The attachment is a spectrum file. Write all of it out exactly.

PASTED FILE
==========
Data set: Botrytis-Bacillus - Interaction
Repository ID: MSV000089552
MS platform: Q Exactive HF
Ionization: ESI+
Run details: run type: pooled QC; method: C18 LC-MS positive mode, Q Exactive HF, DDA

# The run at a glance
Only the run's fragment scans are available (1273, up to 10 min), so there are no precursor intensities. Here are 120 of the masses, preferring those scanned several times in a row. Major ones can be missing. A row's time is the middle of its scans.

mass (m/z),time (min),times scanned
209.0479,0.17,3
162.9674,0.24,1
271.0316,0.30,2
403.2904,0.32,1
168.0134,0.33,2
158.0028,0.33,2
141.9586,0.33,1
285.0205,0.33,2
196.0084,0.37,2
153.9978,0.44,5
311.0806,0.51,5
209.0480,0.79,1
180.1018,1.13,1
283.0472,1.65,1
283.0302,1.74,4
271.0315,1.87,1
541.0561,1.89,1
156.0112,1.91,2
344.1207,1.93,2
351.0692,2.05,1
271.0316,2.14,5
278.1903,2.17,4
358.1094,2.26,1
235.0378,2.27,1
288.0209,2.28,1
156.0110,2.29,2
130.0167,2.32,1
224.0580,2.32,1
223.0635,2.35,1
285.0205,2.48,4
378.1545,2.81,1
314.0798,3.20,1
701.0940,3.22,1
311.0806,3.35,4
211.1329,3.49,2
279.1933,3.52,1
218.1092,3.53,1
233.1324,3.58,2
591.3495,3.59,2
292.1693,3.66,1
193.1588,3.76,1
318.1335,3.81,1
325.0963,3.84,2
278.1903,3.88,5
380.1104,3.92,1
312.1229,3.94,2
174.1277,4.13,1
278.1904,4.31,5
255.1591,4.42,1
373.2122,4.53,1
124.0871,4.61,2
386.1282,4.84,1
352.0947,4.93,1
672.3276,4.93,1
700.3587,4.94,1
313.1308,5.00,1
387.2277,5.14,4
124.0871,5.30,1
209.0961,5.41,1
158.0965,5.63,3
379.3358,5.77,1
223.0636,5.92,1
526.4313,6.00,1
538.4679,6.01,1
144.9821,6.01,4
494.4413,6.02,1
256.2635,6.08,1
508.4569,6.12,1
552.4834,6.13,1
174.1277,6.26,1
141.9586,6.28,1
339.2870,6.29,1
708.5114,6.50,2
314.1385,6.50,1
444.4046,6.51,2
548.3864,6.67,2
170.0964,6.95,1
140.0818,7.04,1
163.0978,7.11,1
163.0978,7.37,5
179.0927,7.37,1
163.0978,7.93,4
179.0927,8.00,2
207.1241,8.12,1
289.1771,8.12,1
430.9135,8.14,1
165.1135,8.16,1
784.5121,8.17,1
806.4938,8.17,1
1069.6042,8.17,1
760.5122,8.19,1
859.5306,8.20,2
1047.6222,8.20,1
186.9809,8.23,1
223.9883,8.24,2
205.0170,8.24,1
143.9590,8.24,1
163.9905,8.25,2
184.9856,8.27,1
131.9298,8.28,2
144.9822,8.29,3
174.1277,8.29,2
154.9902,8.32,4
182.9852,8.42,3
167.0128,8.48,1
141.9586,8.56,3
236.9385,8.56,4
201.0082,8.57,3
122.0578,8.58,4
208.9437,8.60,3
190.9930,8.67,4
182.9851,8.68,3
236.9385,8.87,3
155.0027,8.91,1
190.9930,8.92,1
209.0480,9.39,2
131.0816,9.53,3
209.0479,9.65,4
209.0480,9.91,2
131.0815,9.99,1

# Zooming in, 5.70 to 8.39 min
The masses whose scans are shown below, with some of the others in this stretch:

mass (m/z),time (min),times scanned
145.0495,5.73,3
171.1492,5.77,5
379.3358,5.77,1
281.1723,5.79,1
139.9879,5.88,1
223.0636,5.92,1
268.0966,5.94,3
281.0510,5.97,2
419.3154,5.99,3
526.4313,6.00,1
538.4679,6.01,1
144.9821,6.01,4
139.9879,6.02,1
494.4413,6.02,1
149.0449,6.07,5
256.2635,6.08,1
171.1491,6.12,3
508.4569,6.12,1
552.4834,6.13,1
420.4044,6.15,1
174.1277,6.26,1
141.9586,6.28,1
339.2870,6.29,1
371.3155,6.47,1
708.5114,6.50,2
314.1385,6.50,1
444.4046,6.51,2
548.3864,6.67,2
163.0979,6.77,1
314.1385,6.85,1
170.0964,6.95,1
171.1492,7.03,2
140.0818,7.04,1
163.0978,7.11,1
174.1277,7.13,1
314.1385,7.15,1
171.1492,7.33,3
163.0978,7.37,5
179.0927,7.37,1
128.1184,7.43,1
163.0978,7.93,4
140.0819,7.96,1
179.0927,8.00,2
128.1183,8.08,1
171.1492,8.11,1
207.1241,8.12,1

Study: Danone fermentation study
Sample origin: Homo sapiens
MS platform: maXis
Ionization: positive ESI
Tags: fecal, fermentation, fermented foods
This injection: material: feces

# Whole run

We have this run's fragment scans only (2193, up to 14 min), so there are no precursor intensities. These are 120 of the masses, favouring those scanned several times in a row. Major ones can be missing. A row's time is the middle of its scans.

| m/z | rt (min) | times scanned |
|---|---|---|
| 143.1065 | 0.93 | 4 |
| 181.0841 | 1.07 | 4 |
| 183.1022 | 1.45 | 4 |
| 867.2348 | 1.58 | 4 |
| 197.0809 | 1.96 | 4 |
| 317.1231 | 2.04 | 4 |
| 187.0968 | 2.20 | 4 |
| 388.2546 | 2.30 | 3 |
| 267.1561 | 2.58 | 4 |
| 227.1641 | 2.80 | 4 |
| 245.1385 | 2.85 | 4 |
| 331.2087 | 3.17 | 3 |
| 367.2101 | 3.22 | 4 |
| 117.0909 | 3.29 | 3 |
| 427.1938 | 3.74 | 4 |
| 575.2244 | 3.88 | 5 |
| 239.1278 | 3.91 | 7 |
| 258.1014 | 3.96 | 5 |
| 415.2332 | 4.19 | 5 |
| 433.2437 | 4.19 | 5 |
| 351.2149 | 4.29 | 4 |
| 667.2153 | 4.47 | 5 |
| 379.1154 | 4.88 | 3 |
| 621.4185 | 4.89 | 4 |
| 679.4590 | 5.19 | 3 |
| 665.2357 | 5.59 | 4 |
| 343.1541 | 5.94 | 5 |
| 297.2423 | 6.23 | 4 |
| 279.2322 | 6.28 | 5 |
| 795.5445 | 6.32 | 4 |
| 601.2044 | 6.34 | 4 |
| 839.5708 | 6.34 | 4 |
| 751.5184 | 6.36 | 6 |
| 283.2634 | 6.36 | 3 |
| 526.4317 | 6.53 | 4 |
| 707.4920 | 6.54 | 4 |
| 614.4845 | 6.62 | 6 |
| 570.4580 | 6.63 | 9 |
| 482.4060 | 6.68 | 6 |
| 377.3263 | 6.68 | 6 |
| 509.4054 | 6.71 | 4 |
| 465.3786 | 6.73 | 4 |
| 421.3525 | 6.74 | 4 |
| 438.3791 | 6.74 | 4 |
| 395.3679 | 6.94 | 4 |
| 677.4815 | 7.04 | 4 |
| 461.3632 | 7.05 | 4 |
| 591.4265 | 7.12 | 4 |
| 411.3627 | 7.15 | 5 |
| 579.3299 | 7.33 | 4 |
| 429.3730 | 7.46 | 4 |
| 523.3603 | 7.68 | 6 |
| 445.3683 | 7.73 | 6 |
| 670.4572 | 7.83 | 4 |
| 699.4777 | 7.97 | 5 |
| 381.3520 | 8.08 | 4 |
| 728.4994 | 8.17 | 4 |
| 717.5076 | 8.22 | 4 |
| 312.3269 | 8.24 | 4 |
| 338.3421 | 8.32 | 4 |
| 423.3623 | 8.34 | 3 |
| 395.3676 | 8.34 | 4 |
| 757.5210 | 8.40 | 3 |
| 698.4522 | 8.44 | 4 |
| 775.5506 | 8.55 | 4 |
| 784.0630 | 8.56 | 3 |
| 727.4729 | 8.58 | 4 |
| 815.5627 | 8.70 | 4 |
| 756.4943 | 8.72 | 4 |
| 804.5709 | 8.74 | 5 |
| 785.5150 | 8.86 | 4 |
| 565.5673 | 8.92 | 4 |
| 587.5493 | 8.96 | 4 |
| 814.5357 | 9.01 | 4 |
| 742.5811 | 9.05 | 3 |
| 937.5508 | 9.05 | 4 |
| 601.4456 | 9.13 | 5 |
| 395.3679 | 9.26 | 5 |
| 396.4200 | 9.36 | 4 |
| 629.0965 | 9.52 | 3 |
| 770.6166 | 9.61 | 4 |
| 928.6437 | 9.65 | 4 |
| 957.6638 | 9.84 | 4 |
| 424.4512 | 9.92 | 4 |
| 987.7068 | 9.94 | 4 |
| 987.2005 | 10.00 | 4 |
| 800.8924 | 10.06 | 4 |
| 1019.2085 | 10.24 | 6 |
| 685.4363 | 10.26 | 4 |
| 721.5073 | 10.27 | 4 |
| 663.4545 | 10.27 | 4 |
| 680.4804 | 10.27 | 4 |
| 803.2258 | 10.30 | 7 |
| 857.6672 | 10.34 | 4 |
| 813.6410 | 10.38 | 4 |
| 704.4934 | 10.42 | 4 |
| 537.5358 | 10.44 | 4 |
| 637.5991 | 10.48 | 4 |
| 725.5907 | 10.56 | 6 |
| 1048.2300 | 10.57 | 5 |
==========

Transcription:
Data set: Botrytis-Bacillus - Interaction
Repository ID: MSV000089552
MS platform: Q Exactive HF
Ionization: ESI+
Run details: run type: pooled QC; method: C18 LC-MS positive mode, Q Exactive HF, DDA

# The run at a glance
Only the run's fragment scans are available (1273, up to 10 min), so there are no precursor intensities. Here are 120 of the masses, preferring those scanned several times in a row. Major ones can be missing. A row's time is the middle of its scans.

mass (m/z),time (min),times scanned
209.0479,0.17,3
162.9674,0.24,1
271.0316,0.30,2
403.2904,0.32,1
168.0134,0.33,2
158.0028,0.33,2
141.9586,0.33,1
285.0205,0.33,2
196.0084,0.37,2
153.9978,0.44,5
311.0806,0.51,5
209.0480,0.79,1
180.1018,1.13,1
283.0472,1.65,1
283.0302,1.74,4
271.0315,1.87,1
541.0561,1.89,1
156.0112,1.91,2
344.1207,1.93,2
351.0692,2.05,1
271.0316,2.14,5
278.1903,2.17,4
358.1094,2.26,1
235.0378,2.27,1
288.0209,2.28,1
156.0110,2.29,2
130.0167,2.32,1
224.0580,2.32,1
223.0635,2.35,1
285.0205,2.48,4
378.1545,2.81,1
314.0798,3.20,1
701.0940,3.22,1
311.0806,3.35,4
211.1329,3.49,2
279.1933,3.52,1
218.1092,3.53,1
233.1324,3.58,2
591.3495,3.59,2
292.1693,3.66,1
193.1588,3.76,1
318.1335,3.81,1
325.0963,3.84,2
278.1903,3.88,5
380.1104,3.92,1
312.1229,3.94,2
174.1277,4.13,1
278.1904,4.31,5
255.1591,4.42,1
373.2122,4.53,1
124.0871,4.61,2
386.1282,4.84,1
352.0947,4.93,1
672.3276,4.93,1
700.3587,4.94,1
313.1308,5.00,1
387.2277,5.14,4
124.0871,5.30,1
209.0961,5.41,1
158.0965,5.63,3
379.3358,5.77,1
223.0636,5.92,1
526.4313,6.00,1
538.4679,6.01,1
144.9821,6.01,4
494.4413,6.02,1
256.2635,6.08,1
508.4569,6.12,1
552.4834,6.13,1
174.1277,6.26,1
141.9586,6.28,1
339.2870,6.29,1
708.5114,6.50,2
314.1385,6.50,1
444.4046,6.51,2
548.3864,6.67,2
170.0964,6.95,1
140.0818,7.04,1
163.0978,7.11,1
163.0978,7.37,5
179.0927,7.37,1
163.0978,7.93,4
179.0927,8.00,2
207.1241,8.12,1
289.1771,8.12,1
430.9135,8.14,1
165.1135,8.16,1
784.5121,8.17,1
806.4938,8.17,1
1069.6042,8.17,1
760.5122,8.19,1
859.5306,8.20,2
1047.6222,8.20,1
186.9809,8.23,1
223.9883,8.24,2
205.0170,8.24,1
143.9590,8.24,1
163.9905,8.25,2
184.9856,8.27,1
131.9298,8.28,2
144.9822,8.29,3
174.1277,8.29,2
154.9902,8.32,4
182.9852,8.42,3
167.0128,8.48,1
141.9586,8.56,3
236.9385,8.56,4
201.0082,8.57,3
122.0578,8.58,4
208.9437,8.60,3
190.9930,8.67,4
182.9851,8.68,3
236.9385,8.87,3
155.0027,8.91,1
190.9930,8.92,1
209.0480,9.39,2
131.0816,9.53,3
209.0479,9.65,4
209.0480,9.91,2
131.0815,9.99,1

# Zooming in, 5.70 to 8.39 min
The masses whose scans are shown below, with some of the others in this stretch:

mass (m/z),time (min),times scanned
145.0495,5.73,3
171.1492,5.77,5
379.3358,5.77,1
281.1723,5.79,1
139.9879,5.88,1
223.0636,5.92,1
268.0966,5.94,3
281.0510,5.97,2
419.3154,5.99,3
526.4313,6.00,1
538.4679,6.01,1
144.9821,6.01,4
139.9879,6.02,1
494.4413,6.02,1
149.0449,6.07,5
256.2635,6.08,1
171.1491,6.12,3
508.4569,6.12,1
552.4834,6.13,1
420.4044,6.15,1
174.1277,6.26,1
141.9586,6.28,1
339.2870,6.29,1
371.3155,6.47,1
708.5114,6.50,2
314.1385,6.50,1
444.4046,6.51,2
548.3864,6.67,2
163.0979,6.77,1
314.1385,6.85,1
170.0964,6.95,1
171.1492,7.03,2
140.0818,7.04,1
163.0978,7.11,1
174.1277,7.13,1
314.1385,7.15,1
171.1492,7.33,3
163.0978,7.37,5
179.0927,7.37,1
128.1184,7.43,1
163.0978,7.93,4
140.0819,7.96,1
179.0927,8.00,2
128.1183,8.08,1
171.1492,8.11,1
207.1241,8.12,1

Study: Danone fermentation study
Sample origin: Homo sapiens
MS platform: maXis
Ionization: positive ESI
Tags: fecal, fermentation, fermented foods
This injection: material: feces

# Whole run

We have this run's fragment scans only (2193, up to 14 min), so there are no precursor intensities. These are 120 of the masses, favouring those scanned several times in a row. Major ones can be missing. A row's time is the middle of its scans.

| m/z | rt (min) | times scanned |
|---|---|---|
| 143.1065 | 0.93 | 4 |
| 181.0841 | 1.07 | 4 |
| 183.1022 | 1.45 | 4 |
| 867.2348 | 1.58 | 4 |
| 197.0809 | 1.96 | 4 |
| 317.1231 | 2.04 | 4 |
| 187.0968 | 2.20 | 4 |
| 388.2546 | 2.30 | 3 |
| 267.1561 | 2.58 | 4 |
| 227.1641 | 2.80 | 4 |
| 245.1385 | 2.85 | 4 |
| 331.2087 | 3.17 | 3 |
| 367.2101 | 3.22 | 4 |
| 117.0909 | 3.29 | 3 |
| 427.1938 | 3.74 | 4 |
| 575.2244 | 3.88 | 5 |
| 239.1278 | 3.91 | 7 |
| 258.1014 | 3.96 | 5 |
| 415.2332 | 4.19 | 5 |
| 433.2437 | 4.19 | 5 |
| 351.2149 | 4.29 | 4 |
| 667.2153 | 4.47 | 5 |
| 379.1154 | 4.88 | 3 |
| 621.4185 | 4.89 | 4 |
| 679.4590 | 5.19 | 3 |
| 665.2357 | 5.59 | 4 |
| 343.1541 | 5.94 | 5 |
| 297.2423 | 6.23 | 4 |
| 279.2322 | 6.28 | 5 |
| 795.5445 | 6.32 | 4 |
| 601.2044 | 6.34 | 4 |
| 839.5708 | 6.34 | 4 |
| 751.5184 | 6.36 | 6 |
| 283.2634 | 6.36 | 3 |
| 526.4317 | 6.53 | 4 |
| 707.4920 | 6.54 | 4 |
| 614.4845 | 6.62 | 6 |
| 570.4580 | 6.63 | 9 |
| 482.4060 | 6.68 | 6 |
| 377.3263 | 6.68 | 6 |
| 509.4054 | 6.71 | 4 |
| 465.3786 | 6.73 | 4 |
| 421.3525 | 6.74 | 4 |
| 438.3791 | 6.74 | 4 |
| 395.3679 | 6.94 | 4 |
| 677.4815 | 7.04 | 4 |
| 461.3632 | 7.05 | 4 |
| 591.4265 | 7.12 | 4 |
| 411.3627 | 7.15 | 5 |
| 579.3299 | 7.33 | 4 |
| 429.3730 | 7.46 | 4 |
| 523.3603 | 7.68 | 6 |
| 445.3683 | 7.73 | 6 |
| 670.4572 | 7.83 | 4 |
| 699.4777 | 7.97 | 5 |
| 381.3520 | 8.08 | 4 |
| 728.4994 | 8.17 | 4 |
| 717.5076 | 8.22 | 4 |
| 312.3269 | 8.24 | 4 |
| 338.3421 | 8.32 | 4 |
| 423.3623 | 8.34 | 3 |
| 395.3676 | 8.34 | 4 |
| 757.5210 | 8.40 | 3 |
| 698.4522 | 8.44 | 4 |
| 775.5506 | 8.55 | 4 |
| 784.0630 | 8.56 | 3 |
| 727.4729 | 8.58 | 4 |
| 815.5627 | 8.70 | 4 |
| 756.4943 | 8.72 | 4 |
| 804.5709 | 8.74 | 5 |
| 785.5150 | 8.86 | 4 |
| 565.5673 | 8.92 | 4 |
| 587.5493 | 8.96 | 4 |
| 814.5357 | 9.01 | 4 |
| 742.5811 | 9.05 | 3 |
| 937.5508 | 9.05 | 4 |
| 601.4456 | 9.13 | 5 |
| 395.3679 | 9.26 | 5 |
| 396.4200 | 9.36 | 4 |
| 629.0965 | 9.52 | 3 |
| 770.6166 | 9.61 | 4 |
| 928.6437 | 9.65 | 4 |
| 957.6638 | 9.84 | 4 |
| 424.4512 | 9.92 | 4 |
| 987.7068 | 9.94 | 4 |
| 987.2005 | 10.00 | 4 |
| 800.8924 | 10.06 | 4 |
| 1019.2085 | 10.24 | 6 |
| 685.4363 | 10.26 | 4 |
| 721.5073 | 10.27 | 4 |
| 663.4545 | 10.27 | 4 |
| 680.4804 | 10.27 | 4 |
| 803.2258 | 10.30 | 7 |
| 857.6672 | 10.34 | 4 |
| 813.6410 | 10.38 | 4 |
| 704.4934 | 10.42 | 4 |
| 537.5358 | 10.44 | 4 |
| 637.5991 | 10.48 | 4 |
| 725.5907 | 10.56 | 6 |
| 1048.2300 | 10.57 | 5 |